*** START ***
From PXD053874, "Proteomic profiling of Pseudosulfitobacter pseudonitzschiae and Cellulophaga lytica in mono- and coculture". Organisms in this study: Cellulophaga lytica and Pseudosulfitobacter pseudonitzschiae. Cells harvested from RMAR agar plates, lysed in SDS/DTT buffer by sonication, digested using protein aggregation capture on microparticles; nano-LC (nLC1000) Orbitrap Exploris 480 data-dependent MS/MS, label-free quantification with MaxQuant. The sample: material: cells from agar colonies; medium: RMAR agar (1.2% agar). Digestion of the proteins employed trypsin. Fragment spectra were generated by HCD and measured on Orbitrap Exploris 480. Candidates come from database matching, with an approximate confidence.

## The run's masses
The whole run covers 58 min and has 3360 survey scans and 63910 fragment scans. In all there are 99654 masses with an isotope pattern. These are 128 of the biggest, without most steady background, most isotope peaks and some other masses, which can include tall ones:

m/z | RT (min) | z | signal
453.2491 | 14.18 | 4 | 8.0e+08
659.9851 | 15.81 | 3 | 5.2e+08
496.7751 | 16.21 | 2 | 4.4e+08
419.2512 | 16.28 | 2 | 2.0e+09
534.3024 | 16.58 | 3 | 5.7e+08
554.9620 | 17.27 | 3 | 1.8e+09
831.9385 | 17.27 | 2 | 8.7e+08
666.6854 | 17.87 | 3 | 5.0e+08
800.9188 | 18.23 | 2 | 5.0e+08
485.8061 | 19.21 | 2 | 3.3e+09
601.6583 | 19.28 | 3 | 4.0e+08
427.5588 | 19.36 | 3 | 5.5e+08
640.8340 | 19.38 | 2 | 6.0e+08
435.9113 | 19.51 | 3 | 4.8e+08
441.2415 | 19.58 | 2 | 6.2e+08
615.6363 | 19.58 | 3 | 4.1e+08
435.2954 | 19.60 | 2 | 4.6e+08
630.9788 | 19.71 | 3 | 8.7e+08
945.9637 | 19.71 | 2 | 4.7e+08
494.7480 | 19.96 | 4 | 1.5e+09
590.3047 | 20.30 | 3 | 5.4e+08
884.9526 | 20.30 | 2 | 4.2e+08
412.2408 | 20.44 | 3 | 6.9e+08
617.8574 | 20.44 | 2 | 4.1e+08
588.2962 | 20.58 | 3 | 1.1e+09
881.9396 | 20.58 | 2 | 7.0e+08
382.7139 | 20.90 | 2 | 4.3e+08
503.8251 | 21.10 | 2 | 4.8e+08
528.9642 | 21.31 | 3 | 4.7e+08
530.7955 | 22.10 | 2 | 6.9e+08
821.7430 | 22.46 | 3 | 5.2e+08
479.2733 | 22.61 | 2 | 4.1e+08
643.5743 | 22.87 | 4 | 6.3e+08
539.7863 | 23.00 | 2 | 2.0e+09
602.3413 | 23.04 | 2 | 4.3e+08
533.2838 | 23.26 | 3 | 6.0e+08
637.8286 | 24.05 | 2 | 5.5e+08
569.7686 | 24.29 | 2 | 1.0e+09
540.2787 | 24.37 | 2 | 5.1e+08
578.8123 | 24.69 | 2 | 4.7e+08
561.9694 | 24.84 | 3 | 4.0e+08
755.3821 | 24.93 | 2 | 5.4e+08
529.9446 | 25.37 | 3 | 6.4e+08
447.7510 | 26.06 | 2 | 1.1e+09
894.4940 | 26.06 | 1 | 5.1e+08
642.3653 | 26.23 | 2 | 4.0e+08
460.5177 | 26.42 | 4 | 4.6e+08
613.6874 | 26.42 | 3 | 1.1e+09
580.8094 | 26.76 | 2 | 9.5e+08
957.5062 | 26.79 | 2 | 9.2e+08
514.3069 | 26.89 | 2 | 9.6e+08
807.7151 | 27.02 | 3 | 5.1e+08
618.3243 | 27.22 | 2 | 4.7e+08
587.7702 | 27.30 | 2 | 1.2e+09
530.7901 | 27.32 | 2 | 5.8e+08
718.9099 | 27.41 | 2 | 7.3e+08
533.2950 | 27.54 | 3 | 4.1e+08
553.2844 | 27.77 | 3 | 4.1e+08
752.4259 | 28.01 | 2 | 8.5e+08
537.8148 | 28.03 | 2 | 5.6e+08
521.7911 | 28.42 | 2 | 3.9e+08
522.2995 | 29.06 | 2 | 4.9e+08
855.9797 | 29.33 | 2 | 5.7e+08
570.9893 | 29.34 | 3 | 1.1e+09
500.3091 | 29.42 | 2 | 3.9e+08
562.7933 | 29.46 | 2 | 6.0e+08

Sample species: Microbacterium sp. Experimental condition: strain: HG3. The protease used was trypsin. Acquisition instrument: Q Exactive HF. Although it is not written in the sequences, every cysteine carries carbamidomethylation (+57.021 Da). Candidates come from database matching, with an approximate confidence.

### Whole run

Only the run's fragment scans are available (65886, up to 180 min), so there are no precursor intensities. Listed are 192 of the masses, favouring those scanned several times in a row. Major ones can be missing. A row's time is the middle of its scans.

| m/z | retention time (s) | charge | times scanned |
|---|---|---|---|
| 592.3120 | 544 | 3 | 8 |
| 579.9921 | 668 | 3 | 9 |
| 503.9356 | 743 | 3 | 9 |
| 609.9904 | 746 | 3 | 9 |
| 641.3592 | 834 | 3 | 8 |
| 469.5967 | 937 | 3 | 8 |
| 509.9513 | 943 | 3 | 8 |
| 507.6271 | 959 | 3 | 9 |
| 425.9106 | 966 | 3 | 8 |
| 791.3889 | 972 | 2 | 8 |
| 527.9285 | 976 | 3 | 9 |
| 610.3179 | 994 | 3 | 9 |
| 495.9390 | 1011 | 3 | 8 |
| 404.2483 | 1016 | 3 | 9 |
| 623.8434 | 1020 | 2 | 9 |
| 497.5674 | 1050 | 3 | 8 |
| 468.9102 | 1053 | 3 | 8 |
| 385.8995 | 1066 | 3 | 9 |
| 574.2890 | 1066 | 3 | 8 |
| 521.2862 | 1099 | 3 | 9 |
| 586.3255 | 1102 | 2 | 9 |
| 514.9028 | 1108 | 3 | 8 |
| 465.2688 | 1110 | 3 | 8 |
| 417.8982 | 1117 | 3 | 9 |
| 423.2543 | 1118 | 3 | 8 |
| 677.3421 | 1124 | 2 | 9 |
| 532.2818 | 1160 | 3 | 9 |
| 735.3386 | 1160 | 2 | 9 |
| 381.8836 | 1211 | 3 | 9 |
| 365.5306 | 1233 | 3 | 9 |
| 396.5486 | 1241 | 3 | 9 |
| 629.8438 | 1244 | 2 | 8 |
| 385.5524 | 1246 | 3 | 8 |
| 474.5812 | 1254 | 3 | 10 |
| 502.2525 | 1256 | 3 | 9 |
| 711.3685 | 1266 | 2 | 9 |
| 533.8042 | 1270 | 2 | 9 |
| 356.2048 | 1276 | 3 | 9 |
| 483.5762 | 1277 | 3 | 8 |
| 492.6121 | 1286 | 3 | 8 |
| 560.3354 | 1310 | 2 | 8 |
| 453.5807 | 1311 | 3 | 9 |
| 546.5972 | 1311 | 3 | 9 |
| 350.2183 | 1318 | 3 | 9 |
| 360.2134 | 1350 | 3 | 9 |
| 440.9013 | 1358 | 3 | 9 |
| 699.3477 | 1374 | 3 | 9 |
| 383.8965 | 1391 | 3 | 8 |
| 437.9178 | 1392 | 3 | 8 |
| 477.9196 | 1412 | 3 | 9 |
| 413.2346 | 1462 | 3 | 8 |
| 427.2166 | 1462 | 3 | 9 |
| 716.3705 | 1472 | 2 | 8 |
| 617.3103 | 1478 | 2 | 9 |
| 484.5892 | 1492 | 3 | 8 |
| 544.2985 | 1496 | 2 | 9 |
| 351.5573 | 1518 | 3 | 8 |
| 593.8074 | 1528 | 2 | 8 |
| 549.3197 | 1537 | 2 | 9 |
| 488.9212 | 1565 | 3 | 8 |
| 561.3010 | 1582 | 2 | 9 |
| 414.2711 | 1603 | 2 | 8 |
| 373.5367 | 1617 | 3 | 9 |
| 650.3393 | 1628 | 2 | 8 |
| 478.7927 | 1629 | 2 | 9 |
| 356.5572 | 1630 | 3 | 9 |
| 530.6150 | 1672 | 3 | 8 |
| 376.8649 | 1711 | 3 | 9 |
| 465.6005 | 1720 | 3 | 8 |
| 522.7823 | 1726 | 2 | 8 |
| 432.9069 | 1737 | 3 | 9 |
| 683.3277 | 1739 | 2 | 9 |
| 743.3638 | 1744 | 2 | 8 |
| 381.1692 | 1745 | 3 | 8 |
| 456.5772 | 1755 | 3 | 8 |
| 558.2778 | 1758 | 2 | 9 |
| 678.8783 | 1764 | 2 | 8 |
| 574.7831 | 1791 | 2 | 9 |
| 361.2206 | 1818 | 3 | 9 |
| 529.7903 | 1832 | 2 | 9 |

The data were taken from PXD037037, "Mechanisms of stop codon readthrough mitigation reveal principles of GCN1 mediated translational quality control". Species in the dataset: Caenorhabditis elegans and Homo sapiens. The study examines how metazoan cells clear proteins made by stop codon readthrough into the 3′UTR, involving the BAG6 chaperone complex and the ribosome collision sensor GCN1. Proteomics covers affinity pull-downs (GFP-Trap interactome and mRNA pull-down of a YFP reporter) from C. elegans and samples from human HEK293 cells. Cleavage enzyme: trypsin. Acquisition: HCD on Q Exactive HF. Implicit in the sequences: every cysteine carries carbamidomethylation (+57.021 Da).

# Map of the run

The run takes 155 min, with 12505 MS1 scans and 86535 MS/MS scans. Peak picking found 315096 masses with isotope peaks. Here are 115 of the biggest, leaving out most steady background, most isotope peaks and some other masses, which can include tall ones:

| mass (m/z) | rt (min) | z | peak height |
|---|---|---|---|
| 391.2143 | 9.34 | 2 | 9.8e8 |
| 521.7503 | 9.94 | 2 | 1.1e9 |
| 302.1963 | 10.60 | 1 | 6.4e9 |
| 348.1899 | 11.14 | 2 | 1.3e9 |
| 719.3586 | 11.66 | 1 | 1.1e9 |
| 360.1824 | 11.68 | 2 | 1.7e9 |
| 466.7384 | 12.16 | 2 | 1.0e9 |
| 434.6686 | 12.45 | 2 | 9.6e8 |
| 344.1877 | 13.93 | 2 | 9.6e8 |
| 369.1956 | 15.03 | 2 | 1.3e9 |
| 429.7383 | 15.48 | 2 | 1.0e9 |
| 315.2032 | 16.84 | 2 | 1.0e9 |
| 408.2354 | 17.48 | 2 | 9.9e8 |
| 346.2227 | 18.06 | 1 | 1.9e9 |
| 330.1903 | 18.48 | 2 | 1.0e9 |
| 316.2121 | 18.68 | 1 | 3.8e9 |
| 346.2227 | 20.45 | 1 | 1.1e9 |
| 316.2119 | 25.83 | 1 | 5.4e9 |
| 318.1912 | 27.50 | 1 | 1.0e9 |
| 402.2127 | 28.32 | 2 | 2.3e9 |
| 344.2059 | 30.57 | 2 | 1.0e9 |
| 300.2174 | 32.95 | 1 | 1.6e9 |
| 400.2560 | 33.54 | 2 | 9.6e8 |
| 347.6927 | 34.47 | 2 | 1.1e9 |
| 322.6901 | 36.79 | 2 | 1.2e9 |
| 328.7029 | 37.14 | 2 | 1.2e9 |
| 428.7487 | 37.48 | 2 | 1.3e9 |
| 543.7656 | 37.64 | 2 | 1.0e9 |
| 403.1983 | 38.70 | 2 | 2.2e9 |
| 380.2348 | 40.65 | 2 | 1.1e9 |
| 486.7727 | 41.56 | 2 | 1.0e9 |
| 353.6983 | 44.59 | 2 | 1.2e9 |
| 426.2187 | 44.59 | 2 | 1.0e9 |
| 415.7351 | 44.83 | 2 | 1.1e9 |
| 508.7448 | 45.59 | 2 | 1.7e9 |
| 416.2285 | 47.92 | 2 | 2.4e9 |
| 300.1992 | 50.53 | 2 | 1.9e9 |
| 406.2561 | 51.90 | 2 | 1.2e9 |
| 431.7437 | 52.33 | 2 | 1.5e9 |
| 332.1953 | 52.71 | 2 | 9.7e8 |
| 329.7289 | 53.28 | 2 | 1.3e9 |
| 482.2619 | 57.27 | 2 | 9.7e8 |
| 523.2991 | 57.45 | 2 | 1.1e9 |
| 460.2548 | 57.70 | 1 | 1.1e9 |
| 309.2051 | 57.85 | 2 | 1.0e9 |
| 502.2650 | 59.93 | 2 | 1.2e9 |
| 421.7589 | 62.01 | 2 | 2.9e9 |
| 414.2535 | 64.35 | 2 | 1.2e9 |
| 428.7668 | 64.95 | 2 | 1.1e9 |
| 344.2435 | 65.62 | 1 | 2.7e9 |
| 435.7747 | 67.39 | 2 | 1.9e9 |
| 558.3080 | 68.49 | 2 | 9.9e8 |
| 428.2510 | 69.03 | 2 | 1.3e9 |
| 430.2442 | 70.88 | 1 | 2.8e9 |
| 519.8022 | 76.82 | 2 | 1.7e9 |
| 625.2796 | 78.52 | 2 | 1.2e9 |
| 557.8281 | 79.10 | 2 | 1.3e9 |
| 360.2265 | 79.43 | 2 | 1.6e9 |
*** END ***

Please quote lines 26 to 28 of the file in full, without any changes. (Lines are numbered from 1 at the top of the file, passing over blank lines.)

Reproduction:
884.9526 | 20.30 | 2 | 4.2e+08
412.2408 | 20.44 | 3 | 6.9e+08
617.8574 | 20.44 | 2 | 4.1e+08